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Customer Reviews

This book honors the friendship of Gail Caldwell and Caroline Knapp.
Kcorn
It's a story of how a close connection with a friend can ground us and provide us with a life worth living.
Jill I. Shtulman
This book is a beautiful and strong story about friendship and love.
Dierdre L Davidson

Most Helpful Customer Reviews

204 of 214 people found the following review helpful By Rebecca of Amazon HALL OF FAMETOP 500 REVIEWERVINE VOICE on May 30, 2010
Format: Hardcover Vine Customer Review of Free Product ( What's this? )
"I wanted the warmth of spontaneous connection and the freedom to be left alone." ~ Gail Caldwell

From the start of this profoundly beautiful story we know that Gail Caldwell loses her best friend Caroline Knapp. As she puts it so precisely, you can't "sidestep the cruelty of an intolerable loss." For about a third of this book the words were blurry because it is so moving. Just when I thought I had composed myself enough to read on, I cried again. Sometimes I'd read a sentence and reread it again and again because it was so true.

This is the story of two soul mates who love dogs, swimming and sculling. In some way it doesn't matter what they were doing, they just loved being together. After an outing they would find themselves both at home calling each other on the phone. Their friendship is deep, meaningful and essential!

There are some surprising details like how they both dated the same man. What are the chances of that happening? Then there is the fact that they both loved drinking at one point in their lives and overcame their addiction before meeting. Gail Caldwell talks briefly about her own drinking problem but mostly focuses on the friendship.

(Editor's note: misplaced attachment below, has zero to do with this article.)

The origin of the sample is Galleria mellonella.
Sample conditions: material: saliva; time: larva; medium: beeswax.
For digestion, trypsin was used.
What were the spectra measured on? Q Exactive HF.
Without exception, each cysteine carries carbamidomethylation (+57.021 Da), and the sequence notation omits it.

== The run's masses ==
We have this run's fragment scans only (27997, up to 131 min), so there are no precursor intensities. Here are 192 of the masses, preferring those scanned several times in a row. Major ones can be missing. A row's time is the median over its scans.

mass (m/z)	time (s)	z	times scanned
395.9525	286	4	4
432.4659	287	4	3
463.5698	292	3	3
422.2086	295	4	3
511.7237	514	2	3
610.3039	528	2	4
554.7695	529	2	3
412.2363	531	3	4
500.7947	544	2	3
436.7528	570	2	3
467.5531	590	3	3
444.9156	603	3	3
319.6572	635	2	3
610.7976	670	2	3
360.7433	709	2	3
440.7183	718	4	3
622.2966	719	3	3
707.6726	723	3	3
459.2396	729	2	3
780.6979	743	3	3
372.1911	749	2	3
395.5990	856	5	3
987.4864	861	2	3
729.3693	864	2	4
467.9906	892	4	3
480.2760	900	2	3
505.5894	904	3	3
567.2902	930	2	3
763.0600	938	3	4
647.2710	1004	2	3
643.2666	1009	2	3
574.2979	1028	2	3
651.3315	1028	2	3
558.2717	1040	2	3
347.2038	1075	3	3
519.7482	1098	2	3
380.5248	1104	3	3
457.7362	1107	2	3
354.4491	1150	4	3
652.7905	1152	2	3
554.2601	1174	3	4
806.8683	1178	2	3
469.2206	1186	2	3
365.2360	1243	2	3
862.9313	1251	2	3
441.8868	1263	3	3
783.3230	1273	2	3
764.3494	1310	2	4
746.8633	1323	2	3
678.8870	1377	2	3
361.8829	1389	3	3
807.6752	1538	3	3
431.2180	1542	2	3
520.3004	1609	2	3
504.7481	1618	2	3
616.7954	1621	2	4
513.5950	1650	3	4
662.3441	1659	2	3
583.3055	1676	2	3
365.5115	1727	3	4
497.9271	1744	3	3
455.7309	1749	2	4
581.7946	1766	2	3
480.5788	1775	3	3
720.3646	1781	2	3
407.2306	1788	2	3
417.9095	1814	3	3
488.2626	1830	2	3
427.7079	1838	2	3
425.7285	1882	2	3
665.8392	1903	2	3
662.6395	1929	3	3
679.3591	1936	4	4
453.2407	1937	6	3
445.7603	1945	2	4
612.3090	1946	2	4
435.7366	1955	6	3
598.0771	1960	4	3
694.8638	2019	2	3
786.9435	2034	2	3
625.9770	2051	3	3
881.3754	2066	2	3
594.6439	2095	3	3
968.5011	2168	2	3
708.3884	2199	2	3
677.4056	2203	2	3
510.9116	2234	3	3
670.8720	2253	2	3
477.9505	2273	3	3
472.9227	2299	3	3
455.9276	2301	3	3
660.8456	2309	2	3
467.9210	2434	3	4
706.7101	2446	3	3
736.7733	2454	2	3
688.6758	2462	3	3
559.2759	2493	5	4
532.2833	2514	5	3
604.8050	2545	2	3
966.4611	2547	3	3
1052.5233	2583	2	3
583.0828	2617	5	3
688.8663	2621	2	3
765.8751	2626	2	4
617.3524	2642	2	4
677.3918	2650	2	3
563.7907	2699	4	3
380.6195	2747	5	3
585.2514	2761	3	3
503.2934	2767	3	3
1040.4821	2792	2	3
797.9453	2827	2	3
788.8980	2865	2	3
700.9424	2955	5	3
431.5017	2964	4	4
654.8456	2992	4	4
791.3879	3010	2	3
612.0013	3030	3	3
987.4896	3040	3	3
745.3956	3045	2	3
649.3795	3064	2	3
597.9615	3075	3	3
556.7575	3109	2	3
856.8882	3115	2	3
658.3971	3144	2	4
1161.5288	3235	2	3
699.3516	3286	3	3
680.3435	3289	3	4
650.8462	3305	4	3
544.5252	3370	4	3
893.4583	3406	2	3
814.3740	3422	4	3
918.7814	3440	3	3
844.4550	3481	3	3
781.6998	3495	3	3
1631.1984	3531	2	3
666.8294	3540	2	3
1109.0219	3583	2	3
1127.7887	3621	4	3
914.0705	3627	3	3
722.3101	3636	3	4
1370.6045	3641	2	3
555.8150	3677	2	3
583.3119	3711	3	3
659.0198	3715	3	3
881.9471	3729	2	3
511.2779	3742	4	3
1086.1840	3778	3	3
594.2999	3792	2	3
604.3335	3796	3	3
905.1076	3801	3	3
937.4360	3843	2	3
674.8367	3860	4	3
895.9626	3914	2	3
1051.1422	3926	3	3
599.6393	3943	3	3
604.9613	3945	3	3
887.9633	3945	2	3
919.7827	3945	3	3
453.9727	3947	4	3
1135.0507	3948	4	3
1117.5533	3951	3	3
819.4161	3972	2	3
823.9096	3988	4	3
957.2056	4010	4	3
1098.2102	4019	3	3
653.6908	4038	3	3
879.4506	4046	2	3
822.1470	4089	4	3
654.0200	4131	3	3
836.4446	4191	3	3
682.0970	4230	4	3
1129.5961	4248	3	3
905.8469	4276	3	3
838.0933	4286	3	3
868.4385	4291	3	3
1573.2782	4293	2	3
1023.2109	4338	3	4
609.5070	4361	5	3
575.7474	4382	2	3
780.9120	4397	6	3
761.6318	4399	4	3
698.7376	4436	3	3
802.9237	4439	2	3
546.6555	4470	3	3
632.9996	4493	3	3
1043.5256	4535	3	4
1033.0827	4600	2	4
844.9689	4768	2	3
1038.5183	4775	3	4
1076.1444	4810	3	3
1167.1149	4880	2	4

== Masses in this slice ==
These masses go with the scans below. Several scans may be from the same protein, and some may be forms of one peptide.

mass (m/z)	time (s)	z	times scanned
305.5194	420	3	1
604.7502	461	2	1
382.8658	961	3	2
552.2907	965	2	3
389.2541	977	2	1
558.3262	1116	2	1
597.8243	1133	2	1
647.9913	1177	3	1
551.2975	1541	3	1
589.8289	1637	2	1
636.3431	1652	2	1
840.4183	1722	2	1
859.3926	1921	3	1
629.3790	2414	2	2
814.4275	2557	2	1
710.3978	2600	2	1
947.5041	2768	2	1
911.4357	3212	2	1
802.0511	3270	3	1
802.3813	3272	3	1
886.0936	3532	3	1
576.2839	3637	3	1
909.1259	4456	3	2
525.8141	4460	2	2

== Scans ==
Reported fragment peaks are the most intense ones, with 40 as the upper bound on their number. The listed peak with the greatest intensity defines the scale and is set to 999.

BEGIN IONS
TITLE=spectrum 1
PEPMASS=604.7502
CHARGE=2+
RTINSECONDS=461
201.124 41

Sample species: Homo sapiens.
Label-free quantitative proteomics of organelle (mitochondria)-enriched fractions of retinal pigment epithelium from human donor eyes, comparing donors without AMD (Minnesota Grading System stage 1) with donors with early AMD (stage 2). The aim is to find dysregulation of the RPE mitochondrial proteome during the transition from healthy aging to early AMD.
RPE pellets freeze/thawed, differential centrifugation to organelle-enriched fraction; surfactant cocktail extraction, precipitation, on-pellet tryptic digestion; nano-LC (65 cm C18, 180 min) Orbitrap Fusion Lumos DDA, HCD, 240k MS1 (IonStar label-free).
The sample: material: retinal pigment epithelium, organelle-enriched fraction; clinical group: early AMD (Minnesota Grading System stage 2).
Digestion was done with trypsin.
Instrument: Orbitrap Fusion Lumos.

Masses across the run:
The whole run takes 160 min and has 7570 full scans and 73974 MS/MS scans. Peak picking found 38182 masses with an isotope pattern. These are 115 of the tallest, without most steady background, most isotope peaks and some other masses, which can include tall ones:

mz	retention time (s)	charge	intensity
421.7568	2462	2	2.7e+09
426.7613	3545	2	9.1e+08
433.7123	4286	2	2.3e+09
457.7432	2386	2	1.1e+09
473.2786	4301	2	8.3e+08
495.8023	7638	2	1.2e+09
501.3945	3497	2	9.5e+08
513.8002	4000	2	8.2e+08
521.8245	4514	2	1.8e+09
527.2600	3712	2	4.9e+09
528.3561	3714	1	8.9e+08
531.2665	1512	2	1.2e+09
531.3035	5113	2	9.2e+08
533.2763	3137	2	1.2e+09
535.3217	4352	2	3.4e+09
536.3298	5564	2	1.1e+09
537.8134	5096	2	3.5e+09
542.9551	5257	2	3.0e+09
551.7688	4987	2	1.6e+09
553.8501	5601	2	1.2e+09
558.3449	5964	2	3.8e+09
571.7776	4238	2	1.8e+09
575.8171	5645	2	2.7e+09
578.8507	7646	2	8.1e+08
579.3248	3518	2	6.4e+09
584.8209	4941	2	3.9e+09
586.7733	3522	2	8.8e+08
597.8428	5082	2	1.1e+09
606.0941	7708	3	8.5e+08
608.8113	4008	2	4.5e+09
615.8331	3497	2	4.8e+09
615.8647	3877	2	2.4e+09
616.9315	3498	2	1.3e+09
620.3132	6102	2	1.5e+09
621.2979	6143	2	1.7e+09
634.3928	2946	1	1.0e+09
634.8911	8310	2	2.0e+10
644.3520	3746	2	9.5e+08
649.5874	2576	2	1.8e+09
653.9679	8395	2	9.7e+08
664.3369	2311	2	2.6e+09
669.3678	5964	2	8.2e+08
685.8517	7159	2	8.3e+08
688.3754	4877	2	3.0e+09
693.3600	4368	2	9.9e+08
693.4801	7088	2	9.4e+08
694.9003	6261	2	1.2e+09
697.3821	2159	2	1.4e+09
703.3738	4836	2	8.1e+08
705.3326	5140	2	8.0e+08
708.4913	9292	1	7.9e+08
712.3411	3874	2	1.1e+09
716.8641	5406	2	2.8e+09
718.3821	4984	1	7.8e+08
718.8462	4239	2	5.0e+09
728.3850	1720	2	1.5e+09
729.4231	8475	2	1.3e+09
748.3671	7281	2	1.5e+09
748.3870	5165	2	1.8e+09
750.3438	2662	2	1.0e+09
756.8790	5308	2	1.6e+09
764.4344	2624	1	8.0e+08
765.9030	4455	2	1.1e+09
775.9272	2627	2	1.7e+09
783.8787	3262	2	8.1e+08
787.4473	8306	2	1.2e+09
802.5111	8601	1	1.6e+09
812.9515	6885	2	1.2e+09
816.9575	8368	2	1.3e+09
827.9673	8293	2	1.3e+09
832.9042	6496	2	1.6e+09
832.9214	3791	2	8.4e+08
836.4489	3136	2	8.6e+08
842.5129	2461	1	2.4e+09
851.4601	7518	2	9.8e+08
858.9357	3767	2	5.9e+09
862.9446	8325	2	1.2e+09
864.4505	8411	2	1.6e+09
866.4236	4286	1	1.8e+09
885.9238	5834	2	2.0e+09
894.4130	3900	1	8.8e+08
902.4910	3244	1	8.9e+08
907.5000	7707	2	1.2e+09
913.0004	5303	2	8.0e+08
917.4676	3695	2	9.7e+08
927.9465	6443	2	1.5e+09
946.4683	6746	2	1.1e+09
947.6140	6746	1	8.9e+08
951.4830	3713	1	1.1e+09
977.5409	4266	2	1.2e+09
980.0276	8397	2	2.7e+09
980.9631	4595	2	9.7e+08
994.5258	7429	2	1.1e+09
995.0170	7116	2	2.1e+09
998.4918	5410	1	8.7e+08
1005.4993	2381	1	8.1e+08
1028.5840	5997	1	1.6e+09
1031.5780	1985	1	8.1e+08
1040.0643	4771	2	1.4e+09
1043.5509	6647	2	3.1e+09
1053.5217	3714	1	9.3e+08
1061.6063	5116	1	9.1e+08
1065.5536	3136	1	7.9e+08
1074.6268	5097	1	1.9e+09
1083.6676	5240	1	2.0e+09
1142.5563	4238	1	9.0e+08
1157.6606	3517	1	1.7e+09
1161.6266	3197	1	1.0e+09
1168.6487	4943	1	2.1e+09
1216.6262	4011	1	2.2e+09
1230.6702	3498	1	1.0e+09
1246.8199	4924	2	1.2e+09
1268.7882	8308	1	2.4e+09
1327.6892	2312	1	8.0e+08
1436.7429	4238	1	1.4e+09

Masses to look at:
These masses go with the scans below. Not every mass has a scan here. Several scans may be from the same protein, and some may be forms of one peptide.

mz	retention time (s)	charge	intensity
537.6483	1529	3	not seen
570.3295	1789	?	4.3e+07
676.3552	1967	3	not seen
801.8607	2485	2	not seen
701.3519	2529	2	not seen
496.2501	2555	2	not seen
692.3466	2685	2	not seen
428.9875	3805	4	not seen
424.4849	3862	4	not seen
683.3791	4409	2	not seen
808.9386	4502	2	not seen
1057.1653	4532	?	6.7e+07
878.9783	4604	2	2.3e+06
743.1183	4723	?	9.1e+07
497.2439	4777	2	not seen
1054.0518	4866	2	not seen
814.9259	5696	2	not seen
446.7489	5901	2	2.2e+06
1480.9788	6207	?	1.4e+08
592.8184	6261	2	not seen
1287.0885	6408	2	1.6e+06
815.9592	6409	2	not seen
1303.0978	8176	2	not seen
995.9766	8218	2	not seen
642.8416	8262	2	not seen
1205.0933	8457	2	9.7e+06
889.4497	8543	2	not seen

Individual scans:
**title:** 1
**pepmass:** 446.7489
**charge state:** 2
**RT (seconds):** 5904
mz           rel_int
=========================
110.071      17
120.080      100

"Let's Take the Long Way Home" is a book that will work its way into your heart in ways few books ever will. I loved the warmth of Gail Caldwell's writing style and how she expresses such honest feelings in lucid prose. This is one of the best books I've read this year!

~The Rebecca Review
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101 of 108 people found the following review helpful By MarvelousMarla VINE VOICE on June 30, 2010
Format: Hardcover Vine Customer Review of Free Product ( What's this? )
Gail Caldwell's memoir is a touching account of friendship that is brief but all encompassing. Although she and Caroline Knapp are only friends for seven years before Caroline is felled by lung cancer, the two built a relationship that is deeper than what's enjoyed by many blood relatives.

Their lives contained many similarities. Both women are childless, single writers and former alcoholics who initially bond over their dogs, but their relationship deepens to the point where Gail says it was easy to mistake them for sisters or lovers.

Both women are loners which makes it seem kind of unlikely that they would form this lasting friendship, but their relationship works because they respect each other's boundaries and both believed in confronting problems head-on instead of stewing in silence.

Gail's account of her years as a functional alcoholic are stark and poignant. In one particularly bad moment, she passes out in a drunken stupor and breaks four ribs. This doesn't stop her from drinking and she fashions a portable bar by attaching a bag of ice and a flask of liquor to her crutches. It takes her a long time to accept that she was in fact an alcoholic and needed help to stop drinking. And unlike Caroline who'd written a book about her drinking problem, Gail never really liked to discuss this part of her life and they had been friends for a while before she ever broached the subject.